Today’s news:

Obama’s mirror: Park Slope photographer followed Barack for two years

The Brooklyn Paper

Photo gallery

1/6
Star power: Shaniece Sprattling, 8; Ilona, 5, Imani, 10, and Indya Cooper, 8; and Ciera McNeil, 10 (L–R) cheer as Barack Obama speaks at a rally in Dillon, SC.
2/6
Senator of attention: Sen. Barack Obama greets some of the 21,841 supporters who attended a rally for him earlier this year in Austin, Texas.
3/6
Sen. Barack Obama enters the Harkin Steak Fry, an important event on the Iowa caucus calender. In this shot, Obama is teasing a staffer whose job it was to keep the press back.
4/6
Stiff arm: After winning his ninth primary victory in a row, Obama posed with the Heisman Trophy at the University of Texas.
5/6
On the stump: Obama smiles after being introduced at a fair in South Bend, Ind.
6/6
Nice form: Obama stopped by Schultzie’s Billiards in South Charleston, WV to play pool with a 24 year-old veteran of two tours of duty in Iraq.

She didn’t even want the assignment.

When Scout Tufankjian’s photo-agency sent her to New Hampshire in the dead of December, 2006, to cover a post–mid-term election Democratic “victory rally,” this hard-bitten photo-journalist fresh from covering the horrors in the Gaza Strip was prepared for a lame photo-op.

After all, Indiana Sen. Evan Bayh was there, drawing a small crowd of … mildly enthusiastic party regulars.

And then Barack Obama showed up — and 600 rabid fans went crazy.

“Bayh got three people,” she said. “So I knew something was up with this Obama guy. People lost their minds when he came on stage and spoke.”

The excitement continued at the next stop, a smaller gathering at a bookstore-coffeeshop.

“One person asked him to sign her copy of ‘Lady Chatterly’s Lover,’ and they got into a long talk about the book. Then the next person asked him about philosophy and suddenly they were talking about Kant and Heidegger. I thought, ‘Wow, this guy is smart.”

She immediately called her editor and begged to cover the Obama campaign.

“You do know he’s not even running,” she remembers the editor saying.

“I said, ‘He’s in New Hampshire in December and he doesn’t ski. He’s running.’ I knew that his campaign, win or lose, would be historic and I wanted to be part of it.”

And so, she was. For the next two years, virtually full-time, Tufankjian covered Barack Obama’s climb from Senate rookie to the 44th president of the United States.

The snows of New Hampshire led to that announcement in Springfield, Illinois in February, 2007, and then five days a week with Obama in Iowa.

“Basically, I moved to Iowa for five months, living in a room with seven other photographers with one bathroom,” she said.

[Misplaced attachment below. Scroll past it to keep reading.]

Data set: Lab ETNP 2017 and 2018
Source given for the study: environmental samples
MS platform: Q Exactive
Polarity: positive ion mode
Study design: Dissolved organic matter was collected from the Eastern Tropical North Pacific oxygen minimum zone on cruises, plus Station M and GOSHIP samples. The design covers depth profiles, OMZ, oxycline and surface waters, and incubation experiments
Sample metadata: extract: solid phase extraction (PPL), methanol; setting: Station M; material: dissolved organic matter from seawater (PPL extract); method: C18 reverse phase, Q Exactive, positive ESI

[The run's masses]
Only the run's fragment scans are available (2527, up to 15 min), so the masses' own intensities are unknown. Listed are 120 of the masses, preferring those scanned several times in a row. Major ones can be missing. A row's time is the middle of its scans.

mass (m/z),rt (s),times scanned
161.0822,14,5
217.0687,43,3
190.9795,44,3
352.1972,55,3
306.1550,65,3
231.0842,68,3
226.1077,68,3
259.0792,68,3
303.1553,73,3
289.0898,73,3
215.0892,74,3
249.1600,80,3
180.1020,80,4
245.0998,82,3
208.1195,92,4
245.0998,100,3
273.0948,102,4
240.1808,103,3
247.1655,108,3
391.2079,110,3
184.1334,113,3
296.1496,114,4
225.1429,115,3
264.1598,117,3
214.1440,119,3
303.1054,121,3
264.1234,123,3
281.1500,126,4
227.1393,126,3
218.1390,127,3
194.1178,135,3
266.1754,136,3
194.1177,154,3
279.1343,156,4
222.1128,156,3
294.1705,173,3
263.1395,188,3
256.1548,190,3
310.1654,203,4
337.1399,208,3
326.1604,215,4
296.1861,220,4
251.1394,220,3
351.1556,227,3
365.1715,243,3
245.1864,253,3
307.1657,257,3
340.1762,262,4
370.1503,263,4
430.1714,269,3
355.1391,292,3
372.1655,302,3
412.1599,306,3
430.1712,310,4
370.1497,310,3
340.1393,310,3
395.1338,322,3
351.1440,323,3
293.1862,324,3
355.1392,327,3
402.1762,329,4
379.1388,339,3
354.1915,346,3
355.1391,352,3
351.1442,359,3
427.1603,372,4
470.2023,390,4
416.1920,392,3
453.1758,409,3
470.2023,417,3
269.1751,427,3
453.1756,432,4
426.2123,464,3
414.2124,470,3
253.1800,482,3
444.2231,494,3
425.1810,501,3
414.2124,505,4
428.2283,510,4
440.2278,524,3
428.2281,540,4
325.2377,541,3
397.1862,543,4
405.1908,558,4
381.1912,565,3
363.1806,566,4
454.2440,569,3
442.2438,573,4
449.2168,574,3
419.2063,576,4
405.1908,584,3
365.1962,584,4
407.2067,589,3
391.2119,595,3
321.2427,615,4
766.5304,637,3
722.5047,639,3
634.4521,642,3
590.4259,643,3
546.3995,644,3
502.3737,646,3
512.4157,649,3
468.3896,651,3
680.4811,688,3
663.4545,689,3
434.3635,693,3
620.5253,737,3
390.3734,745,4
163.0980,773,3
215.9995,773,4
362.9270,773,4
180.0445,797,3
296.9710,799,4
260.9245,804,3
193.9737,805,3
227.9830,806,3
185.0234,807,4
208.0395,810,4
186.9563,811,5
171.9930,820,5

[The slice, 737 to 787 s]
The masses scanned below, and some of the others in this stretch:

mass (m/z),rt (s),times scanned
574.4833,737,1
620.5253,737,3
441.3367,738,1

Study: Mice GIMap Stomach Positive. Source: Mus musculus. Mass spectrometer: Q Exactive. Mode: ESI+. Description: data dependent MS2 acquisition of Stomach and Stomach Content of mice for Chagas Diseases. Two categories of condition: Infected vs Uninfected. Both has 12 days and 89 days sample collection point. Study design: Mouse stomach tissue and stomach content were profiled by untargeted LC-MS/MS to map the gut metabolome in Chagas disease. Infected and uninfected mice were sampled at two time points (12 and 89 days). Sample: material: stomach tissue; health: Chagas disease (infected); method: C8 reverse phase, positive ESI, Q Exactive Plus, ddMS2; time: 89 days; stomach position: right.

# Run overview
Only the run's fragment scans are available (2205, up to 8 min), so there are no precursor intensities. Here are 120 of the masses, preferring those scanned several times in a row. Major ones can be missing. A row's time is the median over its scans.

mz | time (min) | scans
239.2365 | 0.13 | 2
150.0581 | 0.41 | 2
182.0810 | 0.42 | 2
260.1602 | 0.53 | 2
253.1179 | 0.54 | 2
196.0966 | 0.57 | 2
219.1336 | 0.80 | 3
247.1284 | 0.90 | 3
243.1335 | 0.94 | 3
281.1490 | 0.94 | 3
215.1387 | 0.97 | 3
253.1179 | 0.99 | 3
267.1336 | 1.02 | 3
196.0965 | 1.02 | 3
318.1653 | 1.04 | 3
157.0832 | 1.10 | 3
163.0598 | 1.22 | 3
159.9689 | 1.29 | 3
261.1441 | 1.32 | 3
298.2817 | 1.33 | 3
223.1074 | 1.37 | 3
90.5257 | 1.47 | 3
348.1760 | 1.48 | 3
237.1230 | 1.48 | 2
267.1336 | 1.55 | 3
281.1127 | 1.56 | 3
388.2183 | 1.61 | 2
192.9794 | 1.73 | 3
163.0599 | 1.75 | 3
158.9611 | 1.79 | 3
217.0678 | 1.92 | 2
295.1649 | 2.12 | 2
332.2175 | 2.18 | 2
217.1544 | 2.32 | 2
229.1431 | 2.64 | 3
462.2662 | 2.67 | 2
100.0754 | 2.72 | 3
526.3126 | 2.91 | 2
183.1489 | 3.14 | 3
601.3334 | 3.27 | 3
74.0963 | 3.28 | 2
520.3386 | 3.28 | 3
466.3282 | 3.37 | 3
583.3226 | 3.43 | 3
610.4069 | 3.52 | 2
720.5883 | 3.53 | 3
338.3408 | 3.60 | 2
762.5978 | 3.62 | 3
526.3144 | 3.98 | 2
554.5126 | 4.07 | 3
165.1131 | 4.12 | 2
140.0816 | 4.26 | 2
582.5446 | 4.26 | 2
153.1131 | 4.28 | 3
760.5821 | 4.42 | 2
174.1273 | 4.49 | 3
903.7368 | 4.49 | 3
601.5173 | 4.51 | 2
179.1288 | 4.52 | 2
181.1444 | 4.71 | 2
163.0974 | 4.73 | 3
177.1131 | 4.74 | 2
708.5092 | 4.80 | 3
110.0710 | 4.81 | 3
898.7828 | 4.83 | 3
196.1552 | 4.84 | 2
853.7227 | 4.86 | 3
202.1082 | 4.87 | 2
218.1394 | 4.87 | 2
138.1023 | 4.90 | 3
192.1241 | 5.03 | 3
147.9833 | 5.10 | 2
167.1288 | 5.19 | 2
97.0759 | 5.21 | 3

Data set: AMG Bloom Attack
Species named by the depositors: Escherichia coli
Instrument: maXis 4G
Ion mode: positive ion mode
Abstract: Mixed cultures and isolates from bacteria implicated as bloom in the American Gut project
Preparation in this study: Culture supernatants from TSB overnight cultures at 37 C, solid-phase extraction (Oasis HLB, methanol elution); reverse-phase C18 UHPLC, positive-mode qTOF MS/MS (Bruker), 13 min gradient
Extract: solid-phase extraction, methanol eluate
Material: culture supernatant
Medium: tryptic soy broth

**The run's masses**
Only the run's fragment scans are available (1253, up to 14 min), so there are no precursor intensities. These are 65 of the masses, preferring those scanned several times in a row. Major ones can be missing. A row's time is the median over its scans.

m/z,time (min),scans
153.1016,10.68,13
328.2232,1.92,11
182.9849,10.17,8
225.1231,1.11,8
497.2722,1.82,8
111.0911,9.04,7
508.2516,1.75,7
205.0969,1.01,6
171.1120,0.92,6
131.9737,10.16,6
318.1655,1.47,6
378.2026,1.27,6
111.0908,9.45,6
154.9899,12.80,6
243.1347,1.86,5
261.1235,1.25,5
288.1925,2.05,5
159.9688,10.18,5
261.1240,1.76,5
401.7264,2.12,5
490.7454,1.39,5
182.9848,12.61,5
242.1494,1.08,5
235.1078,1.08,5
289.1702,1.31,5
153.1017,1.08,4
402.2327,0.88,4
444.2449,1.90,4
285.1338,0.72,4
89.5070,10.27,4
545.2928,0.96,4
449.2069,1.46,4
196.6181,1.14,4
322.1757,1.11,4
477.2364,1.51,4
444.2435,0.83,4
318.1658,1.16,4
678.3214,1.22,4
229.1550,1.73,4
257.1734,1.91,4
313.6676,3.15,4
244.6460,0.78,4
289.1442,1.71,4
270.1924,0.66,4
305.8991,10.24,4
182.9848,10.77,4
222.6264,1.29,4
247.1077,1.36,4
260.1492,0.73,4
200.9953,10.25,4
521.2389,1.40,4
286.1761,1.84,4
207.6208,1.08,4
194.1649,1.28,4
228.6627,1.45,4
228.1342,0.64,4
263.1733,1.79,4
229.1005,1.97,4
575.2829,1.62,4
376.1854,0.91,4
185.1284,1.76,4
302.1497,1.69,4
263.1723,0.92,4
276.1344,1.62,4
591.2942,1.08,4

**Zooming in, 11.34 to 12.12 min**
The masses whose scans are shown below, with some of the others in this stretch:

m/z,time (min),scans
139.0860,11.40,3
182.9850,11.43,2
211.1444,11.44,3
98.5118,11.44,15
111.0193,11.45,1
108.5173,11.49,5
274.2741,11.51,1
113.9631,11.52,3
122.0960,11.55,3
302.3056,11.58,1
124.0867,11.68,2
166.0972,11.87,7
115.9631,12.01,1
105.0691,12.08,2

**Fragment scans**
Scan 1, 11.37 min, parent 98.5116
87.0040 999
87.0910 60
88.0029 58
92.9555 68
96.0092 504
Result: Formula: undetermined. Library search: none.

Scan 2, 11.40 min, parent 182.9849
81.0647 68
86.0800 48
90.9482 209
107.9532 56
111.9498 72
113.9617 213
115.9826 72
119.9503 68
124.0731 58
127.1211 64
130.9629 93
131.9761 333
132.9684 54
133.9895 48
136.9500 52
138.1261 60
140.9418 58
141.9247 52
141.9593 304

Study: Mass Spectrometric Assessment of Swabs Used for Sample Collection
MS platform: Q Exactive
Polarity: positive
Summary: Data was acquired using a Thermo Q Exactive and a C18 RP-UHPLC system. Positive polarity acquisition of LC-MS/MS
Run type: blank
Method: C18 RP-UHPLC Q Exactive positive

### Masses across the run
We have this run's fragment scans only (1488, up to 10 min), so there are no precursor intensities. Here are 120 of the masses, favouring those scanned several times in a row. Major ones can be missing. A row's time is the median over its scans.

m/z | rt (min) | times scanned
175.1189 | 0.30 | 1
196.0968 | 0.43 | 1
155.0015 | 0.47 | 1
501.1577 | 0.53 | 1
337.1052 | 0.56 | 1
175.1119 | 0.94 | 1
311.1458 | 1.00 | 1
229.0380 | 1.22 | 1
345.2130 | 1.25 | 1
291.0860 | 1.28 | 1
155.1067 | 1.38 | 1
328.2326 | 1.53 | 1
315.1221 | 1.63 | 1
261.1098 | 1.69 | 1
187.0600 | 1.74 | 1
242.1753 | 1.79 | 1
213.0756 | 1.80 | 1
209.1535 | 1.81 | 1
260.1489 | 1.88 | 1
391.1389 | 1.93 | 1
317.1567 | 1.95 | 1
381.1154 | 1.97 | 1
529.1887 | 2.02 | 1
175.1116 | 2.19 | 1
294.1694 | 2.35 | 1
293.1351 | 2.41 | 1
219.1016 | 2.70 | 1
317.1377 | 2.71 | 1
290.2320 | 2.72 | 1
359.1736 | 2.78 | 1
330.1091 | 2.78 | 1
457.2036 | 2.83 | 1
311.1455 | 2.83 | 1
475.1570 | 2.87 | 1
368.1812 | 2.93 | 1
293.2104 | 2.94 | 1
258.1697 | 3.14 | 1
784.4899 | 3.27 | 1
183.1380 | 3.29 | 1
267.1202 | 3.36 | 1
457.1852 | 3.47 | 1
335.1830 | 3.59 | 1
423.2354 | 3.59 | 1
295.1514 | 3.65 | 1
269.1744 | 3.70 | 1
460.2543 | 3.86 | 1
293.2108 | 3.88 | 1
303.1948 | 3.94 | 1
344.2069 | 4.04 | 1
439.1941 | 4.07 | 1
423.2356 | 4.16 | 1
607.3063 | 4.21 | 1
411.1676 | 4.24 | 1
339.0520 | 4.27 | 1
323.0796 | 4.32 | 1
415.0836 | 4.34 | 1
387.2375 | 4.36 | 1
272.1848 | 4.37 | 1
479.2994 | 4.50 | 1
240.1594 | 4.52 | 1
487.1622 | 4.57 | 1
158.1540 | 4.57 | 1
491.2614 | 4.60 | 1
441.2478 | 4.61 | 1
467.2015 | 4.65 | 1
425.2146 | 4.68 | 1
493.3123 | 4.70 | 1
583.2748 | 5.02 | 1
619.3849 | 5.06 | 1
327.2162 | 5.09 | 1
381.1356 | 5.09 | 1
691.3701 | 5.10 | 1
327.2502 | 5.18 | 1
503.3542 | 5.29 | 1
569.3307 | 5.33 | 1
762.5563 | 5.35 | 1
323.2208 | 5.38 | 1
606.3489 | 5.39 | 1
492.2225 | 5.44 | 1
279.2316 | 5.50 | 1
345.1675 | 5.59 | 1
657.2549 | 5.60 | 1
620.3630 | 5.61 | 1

The climax of that chapter of the saga came during back-to-back Oprah Winfrey events in December, a few days before Obama’s win in the January, 2008 caucuses.

“It was snowing like mad and I’m in car driving what should be 90 minutes and it took five hours,” she said. “I was convinced I was going to die on that highway. And, worse, I knew I wouldn’t get the shot.”

Spoken like a true news addict. Just 31, Tufankjian got her start at the New Haven Register, which quickly led to shooting politics and international crises for Newsweek, Time, the New York Times and other large outlets.

With that background, she quickly grasped the history in the Obama story. But the emphasis is on the word “story,” not “Obama.”

“People think the media is in the tank for Obama, but the only thing I was in the tank for was this story. You could see how historic this was. Not the speeches — when you hear them over and over again, you definitely have some eye-rolling moments — but you could see how he was inspiring people.”

You can see it in virtually all of the crowd shots in the 250-picture book, which will officially be published on Dec. 8 by powerHouse Books in DUMBO.

“One of my favorite shots is one of a girl in a pink dress along the rope line — you can practically see her shaking with excitement about Obama,” said publisher Daniel Power. “Scout captured those kinds of moments better than anyone. But there’s also a majestic quality that gets beyond the normal political stagecraft.”

Tufankjian’s favorite story from the trail offers an odd twist on the cliche of Obama’s power to inspire. One day, while Obama was campaigning in an inner-city neighborhood, she overheard three kids on the phone with a buddy who was at work.

“They were razzing him because he was at work, saying, ‘Your boy is here and you’re missing it! That motherf–er is going to be president!’ That sort of became our joke throughout the campaign. When things looked good for him, we’d say, ‘That motherf–er is going to be president.’ Then at the end, in Grant Park last week, we said, ‘That motherf–er is president!”

About one-quarter of her travels were covered by various magazines — but the rest was strictly on-spec freelancing. And when campaigns charge $500 for ever half-hour flight, the bills add up.

“I’m $32,000 in debt on my credit cards,” she said. “And two of my best friends had babies during the campaign that I’ve barely seen.”

“Yes We Can: Barack Obama’s History-Making Presidential Campaign” by Scout Tufankjian, is available at powerHouse Books [37 Main St., at Water Street in DUMBO, (212) 604-9074].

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